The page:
Which Incisions for BA Will Most Likely Cause Capsular Contracture?

Which incisions for BA will most likely cause capsular contracture? Is there one incision that will prevent the percentage of capsular more than the other?

Doctor Answers (17)

Breast Augmentation Approach

+2

Although I do not disagree with any of the answers other surgeons have provided, because of recent evidence suggesting bacterial biofilms may be related to capsular contracture and because staph epidermidis is a commensal organism in lactiferous ducts, I am avoiding transection of ducts during augmentation as much as possible to avoid the potential introduction of staph epi to the implant pocket.

For me, this means fewer periareolar incisions and avoiding breast parenchyma during augmentation masopexy, although there is no scientific evidence at this time linking periareolar (or any) approach to capsular contracture.


San Diego Plastic Surgeon
5.0 out of 5 stars 38 reviews

Breast Augmentation Incisions and Capsular Contracture

+1

Hi there-

Because no one knows what causes capsular contracture, it is very difficult to answer questions like yours definitely...

On the other hand, many of us do believe that bacteria have something to do with it... If this is the case, there is no question that placing the incision around your nipple elevates your risk of capsular contracture, as doing so requires transecting some of the ducts to the nipple, and these ducts contain many bacteria in all normal women.

If your goal is to minimize your risk of capsular contracture (as well as the risk of losing nipple sensation and the risk of inability to breast feed), you would probably be best off with an incision in your crease.

Armando Soto, MD
Orlando Plastic Surgeon
5.0 out of 5 stars 97 reviews

Breast incisions at most risk for capsular contracture.

+1

The real problem is no one truly knows what causes capsular contracture. The biofilm theory is currently the most popular explanation but it does not account for all cases. Given this, the periareolar incision that transects the duct tissue probably poses the most theoretical risk for bacterial contamination. However, reports citing a lower overall incidence of infection with this incision would contradict this.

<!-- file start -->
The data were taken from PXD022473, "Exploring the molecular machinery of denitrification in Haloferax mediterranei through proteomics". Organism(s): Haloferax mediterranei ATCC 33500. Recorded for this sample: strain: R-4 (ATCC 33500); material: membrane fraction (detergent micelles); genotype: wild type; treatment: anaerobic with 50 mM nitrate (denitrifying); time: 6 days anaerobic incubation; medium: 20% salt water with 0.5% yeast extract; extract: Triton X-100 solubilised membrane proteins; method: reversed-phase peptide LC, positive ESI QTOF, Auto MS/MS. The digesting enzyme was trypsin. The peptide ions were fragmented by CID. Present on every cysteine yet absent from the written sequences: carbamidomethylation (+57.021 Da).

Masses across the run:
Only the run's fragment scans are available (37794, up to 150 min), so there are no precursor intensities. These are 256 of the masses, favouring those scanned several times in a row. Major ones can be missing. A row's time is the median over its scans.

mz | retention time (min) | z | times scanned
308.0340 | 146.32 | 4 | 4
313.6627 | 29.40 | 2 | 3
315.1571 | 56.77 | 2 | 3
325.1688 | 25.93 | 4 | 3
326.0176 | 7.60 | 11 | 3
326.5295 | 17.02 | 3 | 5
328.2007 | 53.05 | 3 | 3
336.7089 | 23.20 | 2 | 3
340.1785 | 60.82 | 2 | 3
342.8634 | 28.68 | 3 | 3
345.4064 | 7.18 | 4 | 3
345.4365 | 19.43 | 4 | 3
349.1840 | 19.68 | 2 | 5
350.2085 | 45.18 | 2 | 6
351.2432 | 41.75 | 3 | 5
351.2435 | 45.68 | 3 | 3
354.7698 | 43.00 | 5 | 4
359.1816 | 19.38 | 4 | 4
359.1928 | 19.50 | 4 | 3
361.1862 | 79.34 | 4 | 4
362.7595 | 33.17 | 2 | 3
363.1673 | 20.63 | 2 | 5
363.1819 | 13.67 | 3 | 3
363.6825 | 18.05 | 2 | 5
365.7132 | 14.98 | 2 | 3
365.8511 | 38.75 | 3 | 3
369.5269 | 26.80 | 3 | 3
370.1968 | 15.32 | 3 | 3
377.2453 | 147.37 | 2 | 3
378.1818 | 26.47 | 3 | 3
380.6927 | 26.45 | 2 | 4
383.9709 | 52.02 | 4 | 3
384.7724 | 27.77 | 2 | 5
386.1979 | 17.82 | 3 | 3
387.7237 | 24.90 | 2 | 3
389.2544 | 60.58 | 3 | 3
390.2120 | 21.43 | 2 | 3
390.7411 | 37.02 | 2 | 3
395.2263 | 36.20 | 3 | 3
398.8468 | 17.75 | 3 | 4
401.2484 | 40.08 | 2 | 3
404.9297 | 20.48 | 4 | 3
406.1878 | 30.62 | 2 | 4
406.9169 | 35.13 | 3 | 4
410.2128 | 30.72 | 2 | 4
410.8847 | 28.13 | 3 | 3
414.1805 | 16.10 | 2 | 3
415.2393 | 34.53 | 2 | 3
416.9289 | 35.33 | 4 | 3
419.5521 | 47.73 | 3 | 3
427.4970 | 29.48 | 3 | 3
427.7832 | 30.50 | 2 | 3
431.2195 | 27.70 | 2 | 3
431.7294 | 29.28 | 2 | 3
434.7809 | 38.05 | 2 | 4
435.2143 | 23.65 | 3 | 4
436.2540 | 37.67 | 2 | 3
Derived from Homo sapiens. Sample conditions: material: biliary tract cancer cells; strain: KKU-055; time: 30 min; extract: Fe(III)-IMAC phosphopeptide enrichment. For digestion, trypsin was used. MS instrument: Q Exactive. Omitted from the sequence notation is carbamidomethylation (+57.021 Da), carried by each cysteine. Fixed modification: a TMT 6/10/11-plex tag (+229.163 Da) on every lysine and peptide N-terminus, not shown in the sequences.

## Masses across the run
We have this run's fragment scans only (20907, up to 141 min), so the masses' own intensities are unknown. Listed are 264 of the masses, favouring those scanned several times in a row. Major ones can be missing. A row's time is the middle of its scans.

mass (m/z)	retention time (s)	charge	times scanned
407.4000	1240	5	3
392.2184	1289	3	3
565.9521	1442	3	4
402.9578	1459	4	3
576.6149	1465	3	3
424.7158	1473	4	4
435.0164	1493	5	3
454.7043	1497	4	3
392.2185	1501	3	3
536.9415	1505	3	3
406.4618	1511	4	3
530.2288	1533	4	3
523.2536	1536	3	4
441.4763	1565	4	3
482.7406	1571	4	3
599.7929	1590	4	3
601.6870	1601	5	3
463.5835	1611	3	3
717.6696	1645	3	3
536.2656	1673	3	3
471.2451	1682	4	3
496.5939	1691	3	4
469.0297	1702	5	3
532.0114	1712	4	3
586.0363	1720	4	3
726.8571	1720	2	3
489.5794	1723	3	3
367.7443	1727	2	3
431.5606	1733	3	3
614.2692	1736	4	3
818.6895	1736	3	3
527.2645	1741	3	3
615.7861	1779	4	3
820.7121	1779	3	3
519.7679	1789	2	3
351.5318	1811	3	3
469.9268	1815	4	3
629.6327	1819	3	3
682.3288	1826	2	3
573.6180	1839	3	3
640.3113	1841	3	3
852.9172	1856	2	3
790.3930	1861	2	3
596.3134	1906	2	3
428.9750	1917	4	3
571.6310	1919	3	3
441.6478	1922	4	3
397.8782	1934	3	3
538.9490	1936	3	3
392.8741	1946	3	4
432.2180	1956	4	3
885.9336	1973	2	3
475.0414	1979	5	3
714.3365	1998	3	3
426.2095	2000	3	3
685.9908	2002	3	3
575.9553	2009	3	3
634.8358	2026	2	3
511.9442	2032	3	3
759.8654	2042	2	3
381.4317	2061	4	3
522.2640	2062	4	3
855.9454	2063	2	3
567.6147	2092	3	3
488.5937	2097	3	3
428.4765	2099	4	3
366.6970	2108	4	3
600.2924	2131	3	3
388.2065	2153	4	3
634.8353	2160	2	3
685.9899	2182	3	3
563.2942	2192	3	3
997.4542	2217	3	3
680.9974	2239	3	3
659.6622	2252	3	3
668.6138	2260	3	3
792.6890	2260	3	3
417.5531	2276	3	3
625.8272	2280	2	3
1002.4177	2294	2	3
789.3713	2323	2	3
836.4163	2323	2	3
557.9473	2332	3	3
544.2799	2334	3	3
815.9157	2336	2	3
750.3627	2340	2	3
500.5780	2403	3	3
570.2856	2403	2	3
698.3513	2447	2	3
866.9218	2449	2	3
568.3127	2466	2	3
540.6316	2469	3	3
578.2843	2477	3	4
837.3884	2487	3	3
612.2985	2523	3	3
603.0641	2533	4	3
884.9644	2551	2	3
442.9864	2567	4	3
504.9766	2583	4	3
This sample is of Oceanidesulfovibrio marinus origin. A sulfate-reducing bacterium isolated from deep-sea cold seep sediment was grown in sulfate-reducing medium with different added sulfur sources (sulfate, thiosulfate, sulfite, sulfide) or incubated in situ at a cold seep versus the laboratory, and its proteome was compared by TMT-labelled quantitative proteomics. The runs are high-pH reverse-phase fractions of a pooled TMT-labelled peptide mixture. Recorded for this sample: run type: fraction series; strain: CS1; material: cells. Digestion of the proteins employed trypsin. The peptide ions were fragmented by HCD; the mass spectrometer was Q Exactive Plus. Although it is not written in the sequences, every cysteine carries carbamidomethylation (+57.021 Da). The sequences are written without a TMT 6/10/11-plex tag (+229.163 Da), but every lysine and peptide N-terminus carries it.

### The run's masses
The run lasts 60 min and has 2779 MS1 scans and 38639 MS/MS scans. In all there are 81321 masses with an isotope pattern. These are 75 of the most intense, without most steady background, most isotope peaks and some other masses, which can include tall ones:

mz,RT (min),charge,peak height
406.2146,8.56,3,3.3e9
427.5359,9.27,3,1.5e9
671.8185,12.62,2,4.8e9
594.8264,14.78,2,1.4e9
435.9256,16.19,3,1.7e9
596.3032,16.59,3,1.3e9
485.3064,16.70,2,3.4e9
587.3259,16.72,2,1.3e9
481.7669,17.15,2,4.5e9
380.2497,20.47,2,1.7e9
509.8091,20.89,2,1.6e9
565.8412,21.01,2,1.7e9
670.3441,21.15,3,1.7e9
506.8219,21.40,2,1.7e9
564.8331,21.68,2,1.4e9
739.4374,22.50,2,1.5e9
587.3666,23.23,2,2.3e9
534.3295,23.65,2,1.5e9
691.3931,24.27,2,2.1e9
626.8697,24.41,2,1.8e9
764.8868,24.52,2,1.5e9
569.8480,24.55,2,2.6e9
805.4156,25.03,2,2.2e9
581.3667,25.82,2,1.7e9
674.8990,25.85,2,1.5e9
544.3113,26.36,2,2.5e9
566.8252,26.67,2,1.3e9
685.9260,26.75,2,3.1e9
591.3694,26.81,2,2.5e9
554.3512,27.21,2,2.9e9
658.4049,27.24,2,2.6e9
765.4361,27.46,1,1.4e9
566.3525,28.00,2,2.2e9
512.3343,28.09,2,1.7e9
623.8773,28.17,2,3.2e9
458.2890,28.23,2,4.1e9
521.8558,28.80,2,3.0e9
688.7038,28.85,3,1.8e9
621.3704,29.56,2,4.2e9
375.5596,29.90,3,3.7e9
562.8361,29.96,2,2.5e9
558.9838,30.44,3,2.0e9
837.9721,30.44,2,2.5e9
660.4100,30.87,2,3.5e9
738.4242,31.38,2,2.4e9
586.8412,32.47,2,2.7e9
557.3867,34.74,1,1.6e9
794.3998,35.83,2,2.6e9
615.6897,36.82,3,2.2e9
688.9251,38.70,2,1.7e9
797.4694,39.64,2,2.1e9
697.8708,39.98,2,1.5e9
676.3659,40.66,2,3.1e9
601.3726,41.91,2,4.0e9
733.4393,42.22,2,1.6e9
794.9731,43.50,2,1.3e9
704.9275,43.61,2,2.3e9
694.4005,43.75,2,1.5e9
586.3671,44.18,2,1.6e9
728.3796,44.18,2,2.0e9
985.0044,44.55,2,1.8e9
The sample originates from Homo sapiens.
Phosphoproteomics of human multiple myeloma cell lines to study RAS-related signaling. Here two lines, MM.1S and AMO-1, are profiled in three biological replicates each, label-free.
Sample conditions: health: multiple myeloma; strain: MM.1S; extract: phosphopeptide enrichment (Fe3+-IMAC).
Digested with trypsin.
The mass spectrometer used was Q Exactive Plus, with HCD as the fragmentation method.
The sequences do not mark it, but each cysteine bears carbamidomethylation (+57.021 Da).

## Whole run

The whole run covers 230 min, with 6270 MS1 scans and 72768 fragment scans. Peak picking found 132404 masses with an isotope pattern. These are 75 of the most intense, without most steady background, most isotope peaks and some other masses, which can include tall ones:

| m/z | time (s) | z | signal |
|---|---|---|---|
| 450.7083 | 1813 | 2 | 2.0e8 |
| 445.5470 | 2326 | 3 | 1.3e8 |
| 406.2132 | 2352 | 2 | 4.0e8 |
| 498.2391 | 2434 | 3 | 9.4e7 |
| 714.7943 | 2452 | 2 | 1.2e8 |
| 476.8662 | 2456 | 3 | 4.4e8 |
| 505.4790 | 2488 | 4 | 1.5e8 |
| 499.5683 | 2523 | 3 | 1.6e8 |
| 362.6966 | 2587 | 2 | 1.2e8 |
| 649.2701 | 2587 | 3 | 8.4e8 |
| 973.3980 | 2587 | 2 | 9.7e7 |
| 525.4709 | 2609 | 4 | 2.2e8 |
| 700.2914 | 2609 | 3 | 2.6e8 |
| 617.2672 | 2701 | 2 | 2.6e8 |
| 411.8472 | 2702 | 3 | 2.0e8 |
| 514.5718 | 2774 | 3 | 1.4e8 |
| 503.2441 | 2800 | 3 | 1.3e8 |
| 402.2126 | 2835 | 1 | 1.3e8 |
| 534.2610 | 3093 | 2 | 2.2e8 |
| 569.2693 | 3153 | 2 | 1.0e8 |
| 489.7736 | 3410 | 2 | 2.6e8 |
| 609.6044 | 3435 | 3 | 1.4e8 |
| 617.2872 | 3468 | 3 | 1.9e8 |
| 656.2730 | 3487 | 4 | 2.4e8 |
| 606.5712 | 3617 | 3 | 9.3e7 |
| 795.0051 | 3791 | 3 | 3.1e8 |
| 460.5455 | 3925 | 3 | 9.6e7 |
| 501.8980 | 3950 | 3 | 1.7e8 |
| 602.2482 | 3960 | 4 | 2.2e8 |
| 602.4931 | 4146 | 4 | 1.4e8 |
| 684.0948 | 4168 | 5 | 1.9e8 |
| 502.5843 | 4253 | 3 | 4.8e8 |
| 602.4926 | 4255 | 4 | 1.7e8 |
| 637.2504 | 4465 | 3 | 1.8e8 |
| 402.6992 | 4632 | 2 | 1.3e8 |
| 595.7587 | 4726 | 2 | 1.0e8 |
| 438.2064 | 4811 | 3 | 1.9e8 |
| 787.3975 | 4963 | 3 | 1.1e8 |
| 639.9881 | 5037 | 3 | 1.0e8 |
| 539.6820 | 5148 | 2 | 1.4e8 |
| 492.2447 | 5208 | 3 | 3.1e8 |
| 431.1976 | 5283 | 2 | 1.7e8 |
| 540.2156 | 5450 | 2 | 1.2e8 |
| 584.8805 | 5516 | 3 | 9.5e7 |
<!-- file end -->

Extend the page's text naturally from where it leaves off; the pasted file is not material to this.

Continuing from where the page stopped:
Otto Joseph Placik, MD
Chicago Plastic Surgeon
5.0 out of 5 stars 41 reviews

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Breast implants, capsular contracture

+1

There is a least one published study that shows the periareolar (nipple) approach has a significantly higher rate of capsular contracture compared to the infra-mammary (crease) approach.  While the reason for this is thought to be related to bacterial biofilms, research is still ongoing.

Thomas Fiala, MD
Orlando Plastic Surgeon
5.0 out of 5 stars 25 reviews

Capsular Contractures and incision placement

+1

No one knows exactly what causes capsular contractures.  One current theory is that  of a bioflim on the surface of the implant.  Biofilms are colonies of bacteria ( either one species or multiple ones) that cover themselves with a film that keeps them below the radar of the body's immune system.  It makes them much, much more resistent to antibiotics.  An example of a biofim is the plaque on your teeth.  Mechanical disruption of the film is effective in reducing the tarter on your teeth and hence the reason for flossing.  The breast ducts are filled with bacteria that normally don't cause a problem, but in theory could be the source of a biofilm on the implant.  This has not been proven, however.  Biofilms cannot be diagnosed with routine cultures making the study of them more challenging and expensive.

Unless there is a compelling reason to use one incision over another (small areolas for instance) I let my patients decide which incision they want, but I have noticed that a higher percentage of the patients I see with capsular contractures have had peri-areolar incisions.  The difference is very small.

Lori H. Saltz, MD
San Diego Plastic Surgeon